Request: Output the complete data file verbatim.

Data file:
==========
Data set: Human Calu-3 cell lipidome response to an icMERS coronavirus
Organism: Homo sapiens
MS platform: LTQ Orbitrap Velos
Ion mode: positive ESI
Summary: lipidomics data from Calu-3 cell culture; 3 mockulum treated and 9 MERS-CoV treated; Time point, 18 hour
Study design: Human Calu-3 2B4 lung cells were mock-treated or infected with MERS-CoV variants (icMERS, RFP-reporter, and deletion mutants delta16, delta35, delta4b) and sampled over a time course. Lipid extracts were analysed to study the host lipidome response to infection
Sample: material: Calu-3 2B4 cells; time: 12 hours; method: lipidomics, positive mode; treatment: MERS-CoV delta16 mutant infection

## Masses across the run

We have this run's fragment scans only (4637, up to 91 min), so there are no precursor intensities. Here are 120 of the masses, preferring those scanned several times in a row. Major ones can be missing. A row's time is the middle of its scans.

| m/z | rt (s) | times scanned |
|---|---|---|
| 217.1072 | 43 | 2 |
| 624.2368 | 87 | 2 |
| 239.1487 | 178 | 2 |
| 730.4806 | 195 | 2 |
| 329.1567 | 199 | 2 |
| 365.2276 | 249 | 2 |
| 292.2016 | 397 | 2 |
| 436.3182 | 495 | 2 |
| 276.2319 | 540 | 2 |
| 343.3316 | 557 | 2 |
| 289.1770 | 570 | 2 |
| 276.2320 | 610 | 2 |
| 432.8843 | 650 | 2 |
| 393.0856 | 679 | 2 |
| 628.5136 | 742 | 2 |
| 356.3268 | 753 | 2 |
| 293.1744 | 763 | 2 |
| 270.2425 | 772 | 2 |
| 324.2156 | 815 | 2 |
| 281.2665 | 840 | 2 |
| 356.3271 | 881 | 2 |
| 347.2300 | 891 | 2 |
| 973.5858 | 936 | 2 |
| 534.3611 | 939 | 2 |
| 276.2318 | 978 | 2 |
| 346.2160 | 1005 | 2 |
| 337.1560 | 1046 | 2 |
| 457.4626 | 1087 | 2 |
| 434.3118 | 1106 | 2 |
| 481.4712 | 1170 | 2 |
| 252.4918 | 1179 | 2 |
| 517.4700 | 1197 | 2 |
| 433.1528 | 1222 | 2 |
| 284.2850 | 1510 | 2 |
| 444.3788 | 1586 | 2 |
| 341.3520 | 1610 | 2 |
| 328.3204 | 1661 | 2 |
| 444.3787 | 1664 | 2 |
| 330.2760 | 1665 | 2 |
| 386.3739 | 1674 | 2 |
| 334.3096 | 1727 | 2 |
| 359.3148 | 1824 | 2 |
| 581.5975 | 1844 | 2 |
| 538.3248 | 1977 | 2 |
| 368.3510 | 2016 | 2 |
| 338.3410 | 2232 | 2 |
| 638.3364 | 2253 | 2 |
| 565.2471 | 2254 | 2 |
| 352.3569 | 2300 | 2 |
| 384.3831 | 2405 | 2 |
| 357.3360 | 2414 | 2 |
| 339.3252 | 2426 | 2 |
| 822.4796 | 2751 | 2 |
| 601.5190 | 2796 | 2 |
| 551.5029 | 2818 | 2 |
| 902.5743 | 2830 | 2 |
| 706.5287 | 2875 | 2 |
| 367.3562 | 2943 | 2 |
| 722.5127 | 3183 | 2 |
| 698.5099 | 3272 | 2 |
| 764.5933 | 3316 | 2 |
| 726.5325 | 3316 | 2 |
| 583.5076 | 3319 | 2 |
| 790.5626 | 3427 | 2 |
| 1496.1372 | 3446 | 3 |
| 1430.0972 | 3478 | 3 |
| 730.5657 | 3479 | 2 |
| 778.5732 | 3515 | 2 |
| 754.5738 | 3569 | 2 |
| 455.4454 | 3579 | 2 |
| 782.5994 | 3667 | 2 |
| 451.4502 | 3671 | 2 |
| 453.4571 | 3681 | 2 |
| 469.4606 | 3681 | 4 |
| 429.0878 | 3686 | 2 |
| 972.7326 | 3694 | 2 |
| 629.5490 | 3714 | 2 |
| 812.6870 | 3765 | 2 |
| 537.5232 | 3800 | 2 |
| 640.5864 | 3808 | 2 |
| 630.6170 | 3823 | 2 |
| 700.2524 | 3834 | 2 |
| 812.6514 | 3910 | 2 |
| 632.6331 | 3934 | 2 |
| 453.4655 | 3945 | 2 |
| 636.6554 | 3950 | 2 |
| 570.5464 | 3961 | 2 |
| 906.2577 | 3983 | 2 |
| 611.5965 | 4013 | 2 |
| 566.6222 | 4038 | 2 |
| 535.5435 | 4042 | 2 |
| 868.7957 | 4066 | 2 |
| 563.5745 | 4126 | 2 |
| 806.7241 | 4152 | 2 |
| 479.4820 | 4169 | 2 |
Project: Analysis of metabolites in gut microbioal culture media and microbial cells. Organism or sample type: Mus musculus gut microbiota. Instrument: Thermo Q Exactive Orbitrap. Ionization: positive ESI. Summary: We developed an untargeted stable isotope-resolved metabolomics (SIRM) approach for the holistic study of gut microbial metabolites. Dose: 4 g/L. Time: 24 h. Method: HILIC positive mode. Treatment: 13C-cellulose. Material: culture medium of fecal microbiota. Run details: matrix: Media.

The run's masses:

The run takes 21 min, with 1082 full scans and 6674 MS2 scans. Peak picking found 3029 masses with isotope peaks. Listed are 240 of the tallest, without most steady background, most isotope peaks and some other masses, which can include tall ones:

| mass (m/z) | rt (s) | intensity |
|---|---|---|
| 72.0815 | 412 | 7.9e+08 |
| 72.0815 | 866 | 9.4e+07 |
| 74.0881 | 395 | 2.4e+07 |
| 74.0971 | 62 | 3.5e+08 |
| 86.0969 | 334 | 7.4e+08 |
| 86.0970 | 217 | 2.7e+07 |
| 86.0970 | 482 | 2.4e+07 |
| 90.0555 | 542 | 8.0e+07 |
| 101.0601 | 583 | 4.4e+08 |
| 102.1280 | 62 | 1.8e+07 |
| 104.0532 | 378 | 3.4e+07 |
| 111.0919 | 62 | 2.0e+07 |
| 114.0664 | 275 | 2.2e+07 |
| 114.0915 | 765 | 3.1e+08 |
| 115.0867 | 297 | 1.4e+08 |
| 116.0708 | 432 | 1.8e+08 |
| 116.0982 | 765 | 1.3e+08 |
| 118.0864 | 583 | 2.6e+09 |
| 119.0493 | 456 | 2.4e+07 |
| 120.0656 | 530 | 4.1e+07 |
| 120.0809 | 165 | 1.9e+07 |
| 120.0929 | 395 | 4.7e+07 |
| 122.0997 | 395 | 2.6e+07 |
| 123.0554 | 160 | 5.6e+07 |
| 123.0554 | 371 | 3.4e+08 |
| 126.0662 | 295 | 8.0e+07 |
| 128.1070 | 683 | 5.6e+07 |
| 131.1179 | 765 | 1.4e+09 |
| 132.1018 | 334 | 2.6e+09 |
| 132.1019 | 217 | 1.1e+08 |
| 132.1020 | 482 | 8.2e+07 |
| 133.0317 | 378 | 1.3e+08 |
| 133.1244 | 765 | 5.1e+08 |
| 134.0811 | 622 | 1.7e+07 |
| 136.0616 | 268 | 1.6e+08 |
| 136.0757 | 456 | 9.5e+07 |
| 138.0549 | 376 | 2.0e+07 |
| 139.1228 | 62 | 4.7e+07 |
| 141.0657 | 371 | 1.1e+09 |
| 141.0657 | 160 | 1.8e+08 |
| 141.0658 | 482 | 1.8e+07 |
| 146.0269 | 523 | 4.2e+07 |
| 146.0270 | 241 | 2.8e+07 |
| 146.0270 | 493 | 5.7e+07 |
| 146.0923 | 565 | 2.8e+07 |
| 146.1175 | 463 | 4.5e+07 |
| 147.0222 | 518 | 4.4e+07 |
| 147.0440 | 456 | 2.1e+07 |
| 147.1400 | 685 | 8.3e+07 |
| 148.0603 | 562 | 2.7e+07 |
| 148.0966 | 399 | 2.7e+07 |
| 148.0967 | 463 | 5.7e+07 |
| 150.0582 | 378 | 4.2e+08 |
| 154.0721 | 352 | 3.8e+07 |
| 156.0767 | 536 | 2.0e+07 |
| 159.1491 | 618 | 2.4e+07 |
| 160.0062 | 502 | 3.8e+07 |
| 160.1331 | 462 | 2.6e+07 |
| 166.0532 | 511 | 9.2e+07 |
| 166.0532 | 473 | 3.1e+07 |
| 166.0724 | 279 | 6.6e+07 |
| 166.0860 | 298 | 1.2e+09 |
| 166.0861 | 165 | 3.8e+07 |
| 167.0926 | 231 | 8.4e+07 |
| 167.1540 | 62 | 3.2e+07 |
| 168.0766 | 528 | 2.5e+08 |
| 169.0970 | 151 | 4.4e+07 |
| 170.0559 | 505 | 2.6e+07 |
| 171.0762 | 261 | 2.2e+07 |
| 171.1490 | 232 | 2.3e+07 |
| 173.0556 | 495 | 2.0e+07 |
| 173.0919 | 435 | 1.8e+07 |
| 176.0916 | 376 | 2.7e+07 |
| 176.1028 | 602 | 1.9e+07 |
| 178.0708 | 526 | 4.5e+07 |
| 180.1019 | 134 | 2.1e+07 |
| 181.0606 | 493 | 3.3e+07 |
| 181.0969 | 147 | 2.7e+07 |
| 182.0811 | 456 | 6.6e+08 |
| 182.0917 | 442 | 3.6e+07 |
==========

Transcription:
Data set: Human Calu-3 cell lipidome response to an icMERS coronavirus
Organism: Homo sapiens
MS platform: LTQ Orbitrap Velos
Ion mode: positive ESI
Summary: lipidomics data from Calu-3 cell culture; 3 mockulum treated and 9 MERS-CoV treated; Time point, 18 hour
Study design: Human Calu-3 2B4 lung cells were mock-treated or infected with MERS-CoV variants (icMERS, RFP-reporter, and deletion mutants delta16, delta35, delta4b) and sampled over a time course. Lipid extracts were analysed to study the host lipidome response to infection
Sample: material: Calu-3 2B4 cells; time: 12 hours; method: lipidomics, positive mode; treatment: MERS-CoV delta16 mutant infection

## Masses across the run

We have this run's fragment scans only (4637, up to 91 min), so there are no precursor intensities. Here are 120 of the masses, preferring those scanned several times in a row. Major ones can be missing. A row's time is the middle of its scans.

| m/z | rt (s) | times scanned |
|---|---|---|
| 217.1072 | 43 | 2 |
| 624.2368 | 87 | 2 |
| 239.1487 | 178 | 2 |
| 730.4806 | 195 | 2 |
| 329.1567 | 199 | 2 |
| 365.2276 | 249 | 2 |
| 292.2016 | 397 | 2 |
| 436.3182 | 495 | 2 |
| 276.2319 | 540 | 2 |
| 343.3316 | 557 | 2 |
| 289.1770 | 570 | 2 |
| 276.2320 | 610 | 2 |
| 432.8843 | 650 | 2 |
| 393.0856 | 679 | 2 |
| 628.5136 | 742 | 2 |
| 356.3268 | 753 | 2 |
| 293.1744 | 763 | 2 |
| 270.2425 | 772 | 2 |
| 324.2156 | 815 | 2 |
| 281.2665 | 840 | 2 |
| 356.3271 | 881 | 2 |
| 347.2300 | 891 | 2 |
| 973.5858 | 936 | 2 |
| 534.3611 | 939 | 2 |
| 276.2318 | 978 | 2 |
| 346.2160 | 1005 | 2 |
| 337.1560 | 1046 | 2 |
| 457.4626 | 1087 | 2 |
| 434.3118 | 1106 | 2 |
| 481.4712 | 1170 | 2 |
| 252.4918 | 1179 | 2 |
| 517.4700 | 1197 | 2 |
| 433.1528 | 1222 | 2 |
| 284.2850 | 1510 | 2 |
| 444.3788 | 1586 | 2 |
| 341.3520 | 1610 | 2 |
| 328.3204 | 1661 | 2 |
| 444.3787 | 1664 | 2 |
| 330.2760 | 1665 | 2 |
| 386.3739 | 1674 | 2 |
| 334.3096 | 1727 | 2 |
| 359.3148 | 1824 | 2 |
| 581.5975 | 1844 | 2 |
| 538.3248 | 1977 | 2 |
| 368.3510 | 2016 | 2 |
| 338.3410 | 2232 | 2 |
| 638.3364 | 2253 | 2 |
| 565.2471 | 2254 | 2 |
| 352.3569 | 2300 | 2 |
| 384.3831 | 2405 | 2 |
| 357.3360 | 2414 | 2 |
| 339.3252 | 2426 | 2 |
| 822.4796 | 2751 | 2 |
| 601.5190 | 2796 | 2 |
| 551.5029 | 2818 | 2 |
| 902.5743 | 2830 | 2 |
| 706.5287 | 2875 | 2 |
| 367.3562 | 2943 | 2 |
| 722.5127 | 3183 | 2 |
| 698.5099 | 3272 | 2 |
| 764.5933 | 3316 | 2 |
| 726.5325 | 3316 | 2 |
| 583.5076 | 3319 | 2 |
| 790.5626 | 3427 | 2 |
| 1496.1372 | 3446 | 3 |
| 1430.0972 | 3478 | 3 |
| 730.5657 | 3479 | 2 |
| 778.5732 | 3515 | 2 |
| 754.5738 | 3569 | 2 |
| 455.4454 | 3579 | 2 |
| 782.5994 | 3667 | 2 |
| 451.4502 | 3671 | 2 |
| 453.4571 | 3681 | 2 |
| 469.4606 | 3681 | 4 |
| 429.0878 | 3686 | 2 |
| 972.7326 | 3694 | 2 |
| 629.5490 | 3714 | 2 |
| 812.6870 | 3765 | 2 |
| 537.5232 | 3800 | 2 |
| 640.5864 | 3808 | 2 |
| 630.6170 | 3823 | 2 |
| 700.2524 | 3834 | 2 |
| 812.6514 | 3910 | 2 |
| 632.6331 | 3934 | 2 |
| 453.4655 | 3945 | 2 |
| 636.6554 | 3950 | 2 |
| 570.5464 | 3961 | 2 |
| 906.2577 | 3983 | 2 |
| 611.5965 | 4013 | 2 |
| 566.6222 | 4038 | 2 |
| 535.5435 | 4042 | 2 |
| 868.7957 | 4066 | 2 |
| 563.5745 | 4126 | 2 |
| 806.7241 | 4152 | 2 |
| 479.4820 | 4169 | 2 |
Project: Analysis of metabolites in gut microbioal culture media and microbial cells. Organism or sample type: Mus musculus gut microbiota. Instrument: Thermo Q Exactive Orbitrap. Ionization: positive ESI. Summary: We developed an untargeted stable isotope-resolved metabolomics (SIRM) approach for the holistic study of gut microbial metabolites. Dose: 4 g/L. Time: 24 h. Method: HILIC positive mode. Treatment: 13C-cellulose. Material: culture medium of fecal microbiota. Run details: matrix: Media.

The run's masses:

The run takes 21 min, with 1082 full scans and 6674 MS2 scans. Peak picking found 3029 masses with isotope peaks. Listed are 240 of the tallest, without most steady background, most isotope peaks and some other masses, which can include tall ones:

| mass (m/z) | rt (s) | intensity |
|---|---|---|
| 72.0815 | 412 | 7.9e+08 |
| 72.0815 | 866 | 9.4e+07 |
| 74.0881 | 395 | 2.4e+07 |
| 74.0971 | 62 | 3.5e+08 |
| 86.0969 | 334 | 7.4e+08 |
| 86.0970 | 217 | 2.7e+07 |
| 86.0970 | 482 | 2.4e+07 |
| 90.0555 | 542 | 8.0e+07 |
| 101.0601 | 583 | 4.4e+08 |
| 102.1280 | 62 | 1.8e+07 |
| 104.0532 | 378 | 3.4e+07 |
| 111.0919 | 62 | 2.0e+07 |
| 114.0664 | 275 | 2.2e+07 |
| 114.0915 | 765 | 3.1e+08 |
| 115.0867 | 297 | 1.4e+08 |
| 116.0708 | 432 | 1.8e+08 |
| 116.0982 | 765 | 1.3e+08 |
| 118.0864 | 583 | 2.6e+09 |
| 119.0493 | 456 | 2.4e+07 |
| 120.0656 | 530 | 4.1e+07 |
| 120.0809 | 165 | 1.9e+07 |
| 120.0929 | 395 | 4.7e+07 |
| 122.0997 | 395 | 2.6e+07 |
| 123.0554 | 160 | 5.6e+07 |
| 123.0554 | 371 | 3.4e+08 |
| 126.0662 | 295 | 8.0e+07 |
| 128.1070 | 683 | 5.6e+07 |
| 131.1179 | 765 | 1.4e+09 |
| 132.1018 | 334 | 2.6e+09 |
| 132.1019 | 217 | 1.1e+08 |
| 132.1020 | 482 | 8.2e+07 |
| 133.0317 | 378 | 1.3e+08 |
| 133.1244 | 765 | 5.1e+08 |
| 134.0811 | 622 | 1.7e+07 |
| 136.0616 | 268 | 1.6e+08 |
| 136.0757 | 456 | 9.5e+07 |
| 138.0549 | 376 | 2.0e+07 |
| 139.1228 | 62 | 4.7e+07 |
| 141.0657 | 371 | 1.1e+09 |
| 141.0657 | 160 | 1.8e+08 |
| 141.0658 | 482 | 1.8e+07 |
| 146.0269 | 523 | 4.2e+07 |
| 146.0270 | 241 | 2.8e+07 |
| 146.0270 | 493 | 5.7e+07 |
| 146.0923 | 565 | 2.8e+07 |
| 146.1175 | 463 | 4.5e+07 |
| 147.0222 | 518 | 4.4e+07 |
| 147.0440 | 456 | 2.1e+07 |
| 147.1400 | 685 | 8.3e+07 |
| 148.0603 | 562 | 2.7e+07 |
| 148.0966 | 399 | 2.7e+07 |
| 148.0967 | 463 | 5.7e+07 |
| 150.0582 | 378 | 4.2e+08 |
| 154.0721 | 352 | 3.8e+07 |
| 156.0767 | 536 | 2.0e+07 |
| 159.1491 | 618 | 2.4e+07 |
| 160.0062 | 502 | 3.8e+07 |
| 160.1331 | 462 | 2.6e+07 |
| 166.0532 | 511 | 9.2e+07 |
| 166.0532 | 473 | 3.1e+07 |
| 166.0724 | 279 | 6.6e+07 |
| 166.0860 | 298 | 1.2e+09 |
| 166.0861 | 165 | 3.8e+07 |
| 167.0926 | 231 | 8.4e+07 |
| 167.1540 | 62 | 3.2e+07 |
| 168.0766 | 528 | 2.5e+08 |
| 169.0970 | 151 | 4.4e+07 |
| 170.0559 | 505 | 2.6e+07 |
| 171.0762 | 261 | 2.2e+07 |
| 171.1490 | 232 | 2.3e+07 |
| 173.0556 | 495 | 2.0e+07 |
| 173.0919 | 435 | 1.8e+07 |
| 176.0916 | 376 | 2.7e+07 |
| 176.1028 | 602 | 1.9e+07 |
| 178.0708 | 526 | 4.5e+07 |
| 180.1019 | 134 | 2.1e+07 |
| 181.0606 | 493 | 3.3e+07 |
| 181.0969 | 147 | 2.7e+07 |
| 182.0811 | 456 | 6.6e+08 |
| 182.0917 | 442 | 3.6e+07 |